Anh Gray

News Reporter

Anh joined the KUNR news team in spring 2014. She has graduate degrees in public health from Boston University and international education from Teachers College, Columbia University. In 2015, Anh received an award from the Associated Press Television Radio Association for producing a spot news story called “Anti-Campus Carry Protestors Rally At UNR.” Her reporting for KUNR has included in-depth coverage on youth homelessness, overcrowding in the Washoe County School District and the opioid addiction epidemic.

In 2016, Anh was selected to participate in the International Center For Journalists-United Nations Foundation Fellowship in New York City. She is also a member of the Asian American Journalists Association. 

Her home life is filled with the mayhem and laughter of three children, who also happen to be public radio fans. When not working on her next radio story, Anh enjoys spending time with her family hiking along scenic trails around Lake Tahoe or taking off on weekend road trips.

Photo courtesy of Western Nevada College

A traveling exhibit honoring veterans of the Afghanistan and Iraq Wars is making its way across the Silver State. The Nevada 150 Commission selected the display as an official sesquicentennial event. The exhibit's next stop is at Great Basin College in Elko, where visitors will see the faces of nearly 7,000 service members lost in battle.

With football season underway, one high school here in Northern Nevada is trying out a new way to prevent serious head injuries. Galena High School in south Reno is now the first school in the state to offer all players a helmet with special sensor technology.

Galena football coach Greg Sakelaris says the high-tech helmets act like “another set of eyes” out in the field. If there is notable impact, the sensors send a signal to a hand-held monitor.  

This November, voters will decide whether to remove the five percent cap on mining taxes in the Nevada Constitution. Last week Vegas PBS hosted a debate on  ballot question 2. Bob Fulkerson of the Progressive Leadership Alliance of Nevada argues in favor of it.

“Last year, Nevada’s world class gold industry raked in $8.1 billion dollars and paid to the state general fund $74 million dollars in mining taxes, for a tax rate of less than one percent,” Fulkerson says.

Photo by Anh Gray

There’s an array of social support that a person living in poverty may need, like access to a shelter, a food pantry or health care. But actually getting those services can be challenging and time consuming. Catholic Charities of Northern Nevada began using a new photo ID system this month to make getting this type of help much easier.

On a typical day, roughly 800 people come through the doors of the St. Vincent’s food pantry in downtown Reno. Michael Robbins is one of about two dozen people waiting to pick up a box of canned foods and some fruit.

Photo by Anh Gray

There’s an array of social support that a person living in poverty may need, like access to a shelter, a food pantry or health care. But actually getting those services can be challenging and time consuming. Catholic Charities of Northern Nevada began using a new photo ID system this month to make getting this type of help much easier.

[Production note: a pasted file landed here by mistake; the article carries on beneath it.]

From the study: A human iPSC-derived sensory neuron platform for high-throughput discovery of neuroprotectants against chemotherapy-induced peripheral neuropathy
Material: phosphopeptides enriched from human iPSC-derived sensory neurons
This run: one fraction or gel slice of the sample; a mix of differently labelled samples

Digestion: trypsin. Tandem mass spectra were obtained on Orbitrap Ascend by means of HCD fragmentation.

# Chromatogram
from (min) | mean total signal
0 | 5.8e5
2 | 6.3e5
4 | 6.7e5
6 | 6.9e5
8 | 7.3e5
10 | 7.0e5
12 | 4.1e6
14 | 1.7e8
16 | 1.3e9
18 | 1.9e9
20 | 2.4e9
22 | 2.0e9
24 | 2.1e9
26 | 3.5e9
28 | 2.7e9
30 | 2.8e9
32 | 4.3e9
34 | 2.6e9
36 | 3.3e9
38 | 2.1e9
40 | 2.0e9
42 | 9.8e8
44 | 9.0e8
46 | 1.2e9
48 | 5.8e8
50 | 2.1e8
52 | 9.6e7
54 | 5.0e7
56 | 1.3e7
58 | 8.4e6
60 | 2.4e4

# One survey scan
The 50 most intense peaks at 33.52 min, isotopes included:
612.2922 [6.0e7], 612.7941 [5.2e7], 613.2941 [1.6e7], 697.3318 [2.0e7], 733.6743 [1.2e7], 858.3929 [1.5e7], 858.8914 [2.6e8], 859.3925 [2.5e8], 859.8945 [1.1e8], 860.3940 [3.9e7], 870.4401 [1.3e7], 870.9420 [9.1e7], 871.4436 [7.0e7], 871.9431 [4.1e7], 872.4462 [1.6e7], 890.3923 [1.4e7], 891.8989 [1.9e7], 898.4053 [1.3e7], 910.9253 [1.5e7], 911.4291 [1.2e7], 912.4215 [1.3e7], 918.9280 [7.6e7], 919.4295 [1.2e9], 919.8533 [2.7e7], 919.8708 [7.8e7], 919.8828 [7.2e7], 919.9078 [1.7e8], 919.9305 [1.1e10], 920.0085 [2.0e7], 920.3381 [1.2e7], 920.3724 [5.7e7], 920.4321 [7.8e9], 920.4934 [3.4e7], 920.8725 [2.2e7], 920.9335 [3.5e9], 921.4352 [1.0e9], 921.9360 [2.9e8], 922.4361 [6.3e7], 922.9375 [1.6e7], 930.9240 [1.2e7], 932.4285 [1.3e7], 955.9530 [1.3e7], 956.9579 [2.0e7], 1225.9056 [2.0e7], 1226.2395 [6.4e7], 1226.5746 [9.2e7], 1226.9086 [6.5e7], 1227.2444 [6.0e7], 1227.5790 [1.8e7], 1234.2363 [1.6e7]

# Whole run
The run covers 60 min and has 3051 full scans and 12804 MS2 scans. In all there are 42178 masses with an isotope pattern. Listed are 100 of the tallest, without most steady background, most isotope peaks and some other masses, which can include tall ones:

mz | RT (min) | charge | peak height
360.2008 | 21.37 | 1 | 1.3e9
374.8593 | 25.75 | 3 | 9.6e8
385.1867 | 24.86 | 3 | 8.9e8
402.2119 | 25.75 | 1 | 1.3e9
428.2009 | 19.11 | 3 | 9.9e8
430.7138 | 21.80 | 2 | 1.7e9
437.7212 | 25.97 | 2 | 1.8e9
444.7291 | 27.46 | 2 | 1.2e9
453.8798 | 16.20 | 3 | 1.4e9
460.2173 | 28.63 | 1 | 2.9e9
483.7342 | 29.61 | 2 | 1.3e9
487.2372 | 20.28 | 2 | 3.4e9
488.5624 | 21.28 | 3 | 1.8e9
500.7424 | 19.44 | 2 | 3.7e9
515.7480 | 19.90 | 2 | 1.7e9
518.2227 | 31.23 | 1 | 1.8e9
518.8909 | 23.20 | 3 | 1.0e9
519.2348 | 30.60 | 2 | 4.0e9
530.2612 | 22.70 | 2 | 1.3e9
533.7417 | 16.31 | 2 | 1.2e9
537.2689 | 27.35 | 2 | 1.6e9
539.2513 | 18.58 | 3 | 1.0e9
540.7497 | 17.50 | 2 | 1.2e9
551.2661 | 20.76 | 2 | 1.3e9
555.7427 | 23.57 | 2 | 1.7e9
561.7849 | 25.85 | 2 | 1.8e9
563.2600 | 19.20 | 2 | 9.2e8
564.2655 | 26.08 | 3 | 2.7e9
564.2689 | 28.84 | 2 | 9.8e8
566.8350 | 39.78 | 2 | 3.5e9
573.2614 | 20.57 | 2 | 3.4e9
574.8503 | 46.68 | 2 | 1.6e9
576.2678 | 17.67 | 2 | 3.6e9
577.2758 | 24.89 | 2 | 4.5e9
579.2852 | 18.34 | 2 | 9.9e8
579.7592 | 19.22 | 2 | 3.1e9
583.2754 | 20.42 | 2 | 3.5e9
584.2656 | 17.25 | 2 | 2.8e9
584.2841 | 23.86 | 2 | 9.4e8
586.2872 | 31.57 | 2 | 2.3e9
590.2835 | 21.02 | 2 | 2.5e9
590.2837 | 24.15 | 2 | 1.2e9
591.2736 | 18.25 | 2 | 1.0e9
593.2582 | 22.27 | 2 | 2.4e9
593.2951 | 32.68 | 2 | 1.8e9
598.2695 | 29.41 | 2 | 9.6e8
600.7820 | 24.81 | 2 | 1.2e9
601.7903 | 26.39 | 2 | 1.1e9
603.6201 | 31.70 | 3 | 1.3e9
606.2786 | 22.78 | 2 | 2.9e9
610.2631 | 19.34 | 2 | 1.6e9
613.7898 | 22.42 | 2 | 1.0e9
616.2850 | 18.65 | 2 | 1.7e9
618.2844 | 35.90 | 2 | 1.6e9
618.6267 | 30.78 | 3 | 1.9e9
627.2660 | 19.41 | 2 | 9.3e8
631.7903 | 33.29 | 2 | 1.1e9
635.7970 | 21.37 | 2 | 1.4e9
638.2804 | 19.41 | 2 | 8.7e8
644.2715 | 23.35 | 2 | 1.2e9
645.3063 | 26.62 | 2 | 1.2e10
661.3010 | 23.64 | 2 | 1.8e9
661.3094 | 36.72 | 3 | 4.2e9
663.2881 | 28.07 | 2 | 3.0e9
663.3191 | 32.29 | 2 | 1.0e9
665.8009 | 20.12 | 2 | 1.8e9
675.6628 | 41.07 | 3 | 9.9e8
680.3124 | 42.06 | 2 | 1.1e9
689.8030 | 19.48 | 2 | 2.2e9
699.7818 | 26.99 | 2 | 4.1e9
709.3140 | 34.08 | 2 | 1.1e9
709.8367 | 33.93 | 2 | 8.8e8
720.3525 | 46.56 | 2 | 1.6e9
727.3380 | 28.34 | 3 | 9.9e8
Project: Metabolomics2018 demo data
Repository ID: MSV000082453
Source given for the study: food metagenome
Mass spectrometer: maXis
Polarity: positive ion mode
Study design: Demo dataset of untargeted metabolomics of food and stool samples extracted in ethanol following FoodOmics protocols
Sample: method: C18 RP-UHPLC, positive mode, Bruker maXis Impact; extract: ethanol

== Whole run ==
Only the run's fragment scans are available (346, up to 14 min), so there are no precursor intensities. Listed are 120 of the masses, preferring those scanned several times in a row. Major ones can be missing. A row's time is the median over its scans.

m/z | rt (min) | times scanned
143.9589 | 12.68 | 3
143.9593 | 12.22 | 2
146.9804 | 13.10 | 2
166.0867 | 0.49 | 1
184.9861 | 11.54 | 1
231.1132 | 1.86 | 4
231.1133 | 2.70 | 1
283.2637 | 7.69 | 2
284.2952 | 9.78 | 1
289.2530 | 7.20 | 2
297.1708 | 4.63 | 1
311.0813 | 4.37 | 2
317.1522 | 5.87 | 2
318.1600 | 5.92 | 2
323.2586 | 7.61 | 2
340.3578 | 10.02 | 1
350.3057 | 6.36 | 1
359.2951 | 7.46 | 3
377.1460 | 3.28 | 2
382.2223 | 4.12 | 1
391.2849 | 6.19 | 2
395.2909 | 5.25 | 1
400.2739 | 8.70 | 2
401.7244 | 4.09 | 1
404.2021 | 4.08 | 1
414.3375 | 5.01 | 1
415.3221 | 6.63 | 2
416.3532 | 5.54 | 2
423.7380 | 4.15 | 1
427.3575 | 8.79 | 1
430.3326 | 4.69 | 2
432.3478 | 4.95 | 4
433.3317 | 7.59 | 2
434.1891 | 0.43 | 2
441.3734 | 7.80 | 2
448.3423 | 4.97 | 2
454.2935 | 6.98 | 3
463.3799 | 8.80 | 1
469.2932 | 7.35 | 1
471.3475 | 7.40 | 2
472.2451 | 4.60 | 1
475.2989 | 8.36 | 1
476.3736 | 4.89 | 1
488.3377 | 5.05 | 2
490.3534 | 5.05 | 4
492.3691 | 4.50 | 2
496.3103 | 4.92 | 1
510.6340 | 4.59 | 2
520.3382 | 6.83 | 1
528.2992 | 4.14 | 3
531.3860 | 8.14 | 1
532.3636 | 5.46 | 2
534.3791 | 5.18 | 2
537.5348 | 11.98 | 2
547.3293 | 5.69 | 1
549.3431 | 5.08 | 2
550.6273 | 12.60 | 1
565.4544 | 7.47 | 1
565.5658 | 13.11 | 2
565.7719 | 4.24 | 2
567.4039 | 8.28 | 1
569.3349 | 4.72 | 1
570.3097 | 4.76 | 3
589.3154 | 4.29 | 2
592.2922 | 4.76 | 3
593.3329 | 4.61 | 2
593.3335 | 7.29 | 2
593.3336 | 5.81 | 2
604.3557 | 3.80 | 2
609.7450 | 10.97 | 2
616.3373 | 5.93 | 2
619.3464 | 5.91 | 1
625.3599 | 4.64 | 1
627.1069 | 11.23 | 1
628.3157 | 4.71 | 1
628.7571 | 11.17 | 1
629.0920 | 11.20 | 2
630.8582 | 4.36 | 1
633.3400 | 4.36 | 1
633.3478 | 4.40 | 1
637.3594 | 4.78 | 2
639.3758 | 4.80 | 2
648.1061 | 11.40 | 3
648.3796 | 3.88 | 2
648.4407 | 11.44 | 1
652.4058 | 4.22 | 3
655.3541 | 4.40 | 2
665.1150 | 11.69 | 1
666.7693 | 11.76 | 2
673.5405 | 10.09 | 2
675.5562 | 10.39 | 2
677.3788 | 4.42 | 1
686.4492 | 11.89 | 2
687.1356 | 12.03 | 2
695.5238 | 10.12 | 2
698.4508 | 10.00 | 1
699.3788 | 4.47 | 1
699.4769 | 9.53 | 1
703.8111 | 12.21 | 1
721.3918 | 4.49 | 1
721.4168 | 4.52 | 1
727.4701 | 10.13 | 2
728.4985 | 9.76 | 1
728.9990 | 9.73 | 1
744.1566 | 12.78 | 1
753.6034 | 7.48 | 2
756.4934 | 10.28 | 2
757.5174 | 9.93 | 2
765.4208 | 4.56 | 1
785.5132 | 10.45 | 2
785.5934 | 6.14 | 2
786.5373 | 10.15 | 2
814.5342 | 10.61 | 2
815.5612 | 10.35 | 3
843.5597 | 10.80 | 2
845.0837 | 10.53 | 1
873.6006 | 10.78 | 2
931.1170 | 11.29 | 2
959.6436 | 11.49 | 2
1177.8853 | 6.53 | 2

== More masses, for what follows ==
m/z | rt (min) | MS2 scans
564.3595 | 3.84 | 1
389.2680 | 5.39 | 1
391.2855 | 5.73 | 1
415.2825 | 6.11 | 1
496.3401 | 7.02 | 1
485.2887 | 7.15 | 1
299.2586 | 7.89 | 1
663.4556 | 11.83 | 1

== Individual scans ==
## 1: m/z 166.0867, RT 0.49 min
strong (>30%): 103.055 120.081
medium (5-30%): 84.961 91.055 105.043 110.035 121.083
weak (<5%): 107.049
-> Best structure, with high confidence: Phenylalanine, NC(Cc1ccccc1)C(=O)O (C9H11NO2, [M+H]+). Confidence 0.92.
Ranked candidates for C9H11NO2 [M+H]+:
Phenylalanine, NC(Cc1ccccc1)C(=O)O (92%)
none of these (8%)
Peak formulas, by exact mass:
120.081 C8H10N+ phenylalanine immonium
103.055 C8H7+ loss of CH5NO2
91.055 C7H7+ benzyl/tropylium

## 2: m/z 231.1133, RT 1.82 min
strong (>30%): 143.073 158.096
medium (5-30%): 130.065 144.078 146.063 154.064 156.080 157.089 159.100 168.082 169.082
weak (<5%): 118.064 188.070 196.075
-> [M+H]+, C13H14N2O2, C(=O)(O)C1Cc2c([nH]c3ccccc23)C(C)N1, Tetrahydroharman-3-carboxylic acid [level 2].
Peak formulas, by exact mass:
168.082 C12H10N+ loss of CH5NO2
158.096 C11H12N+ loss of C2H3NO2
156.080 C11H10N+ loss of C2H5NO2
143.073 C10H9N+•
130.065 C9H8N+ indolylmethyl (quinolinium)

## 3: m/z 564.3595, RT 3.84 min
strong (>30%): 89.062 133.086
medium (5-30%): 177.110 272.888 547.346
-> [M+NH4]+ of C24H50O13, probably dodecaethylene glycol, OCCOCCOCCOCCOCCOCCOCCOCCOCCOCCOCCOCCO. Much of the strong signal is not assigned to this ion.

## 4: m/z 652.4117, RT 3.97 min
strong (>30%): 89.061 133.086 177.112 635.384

Medical marijuana is soon coming to Reno, but you won’t see people lighting up outside. This week, the Reno City Council voted unanimously to approve an ordinance that prohibits the use of the drug in public.

Reno Deputy Police Chief Tom Robinson says the main reason for the law is to get people to use the medical treatment at home because public possession of it is unsafe. He says that’s one of the lessons he learned from Denver when he visited the city and spoke to officials there.

For the first time in 15 years, Reno-Tahoe International Airport will actually have international service. A new nonstop flight to Guadalajara, Mexico is tentatively set to begin by the end of this year.

Spokesman Brian Kulpin says the airport hired an outside company to study the economic impact of the twice-weekly flight. The study found it would bring an estimated $20 million each year to the region.

Expert says Ebola threat to Nevada is low

Oct 2, 2014
Photo by Anh Gray

This week the Center for Disease Control and Prevention confirmed the first case of Ebola in the U.S. raising questions across the country about how serious that threat really is for Americans. Despite heightened concerns, risks remain low for Nevada.

Now that Tesla will be setting up shop in Storey County to make batteries for its electric cars, Truckee Meadows Community College is planning to develop more programs for skilled high-tech workers.  Reno Public Radio’s Michelle Bliss reports that the school will build on what it already has to offer.

For much of the 20th century, Reno was a household name notorious for quickie divorces. Historians with the University of Nevada, Reno have just received a nearly $80,000 grant to preserve this part of local history.

For nearly six decades, Reno was known as the “divorce capital of the world” with people from all over the globe traveling to the Biggest Little City to end their marriages.

Several Nevada historians, including Mella Harmon, are seeking to document that time, which lasted from around 1910 through the end of the sixties.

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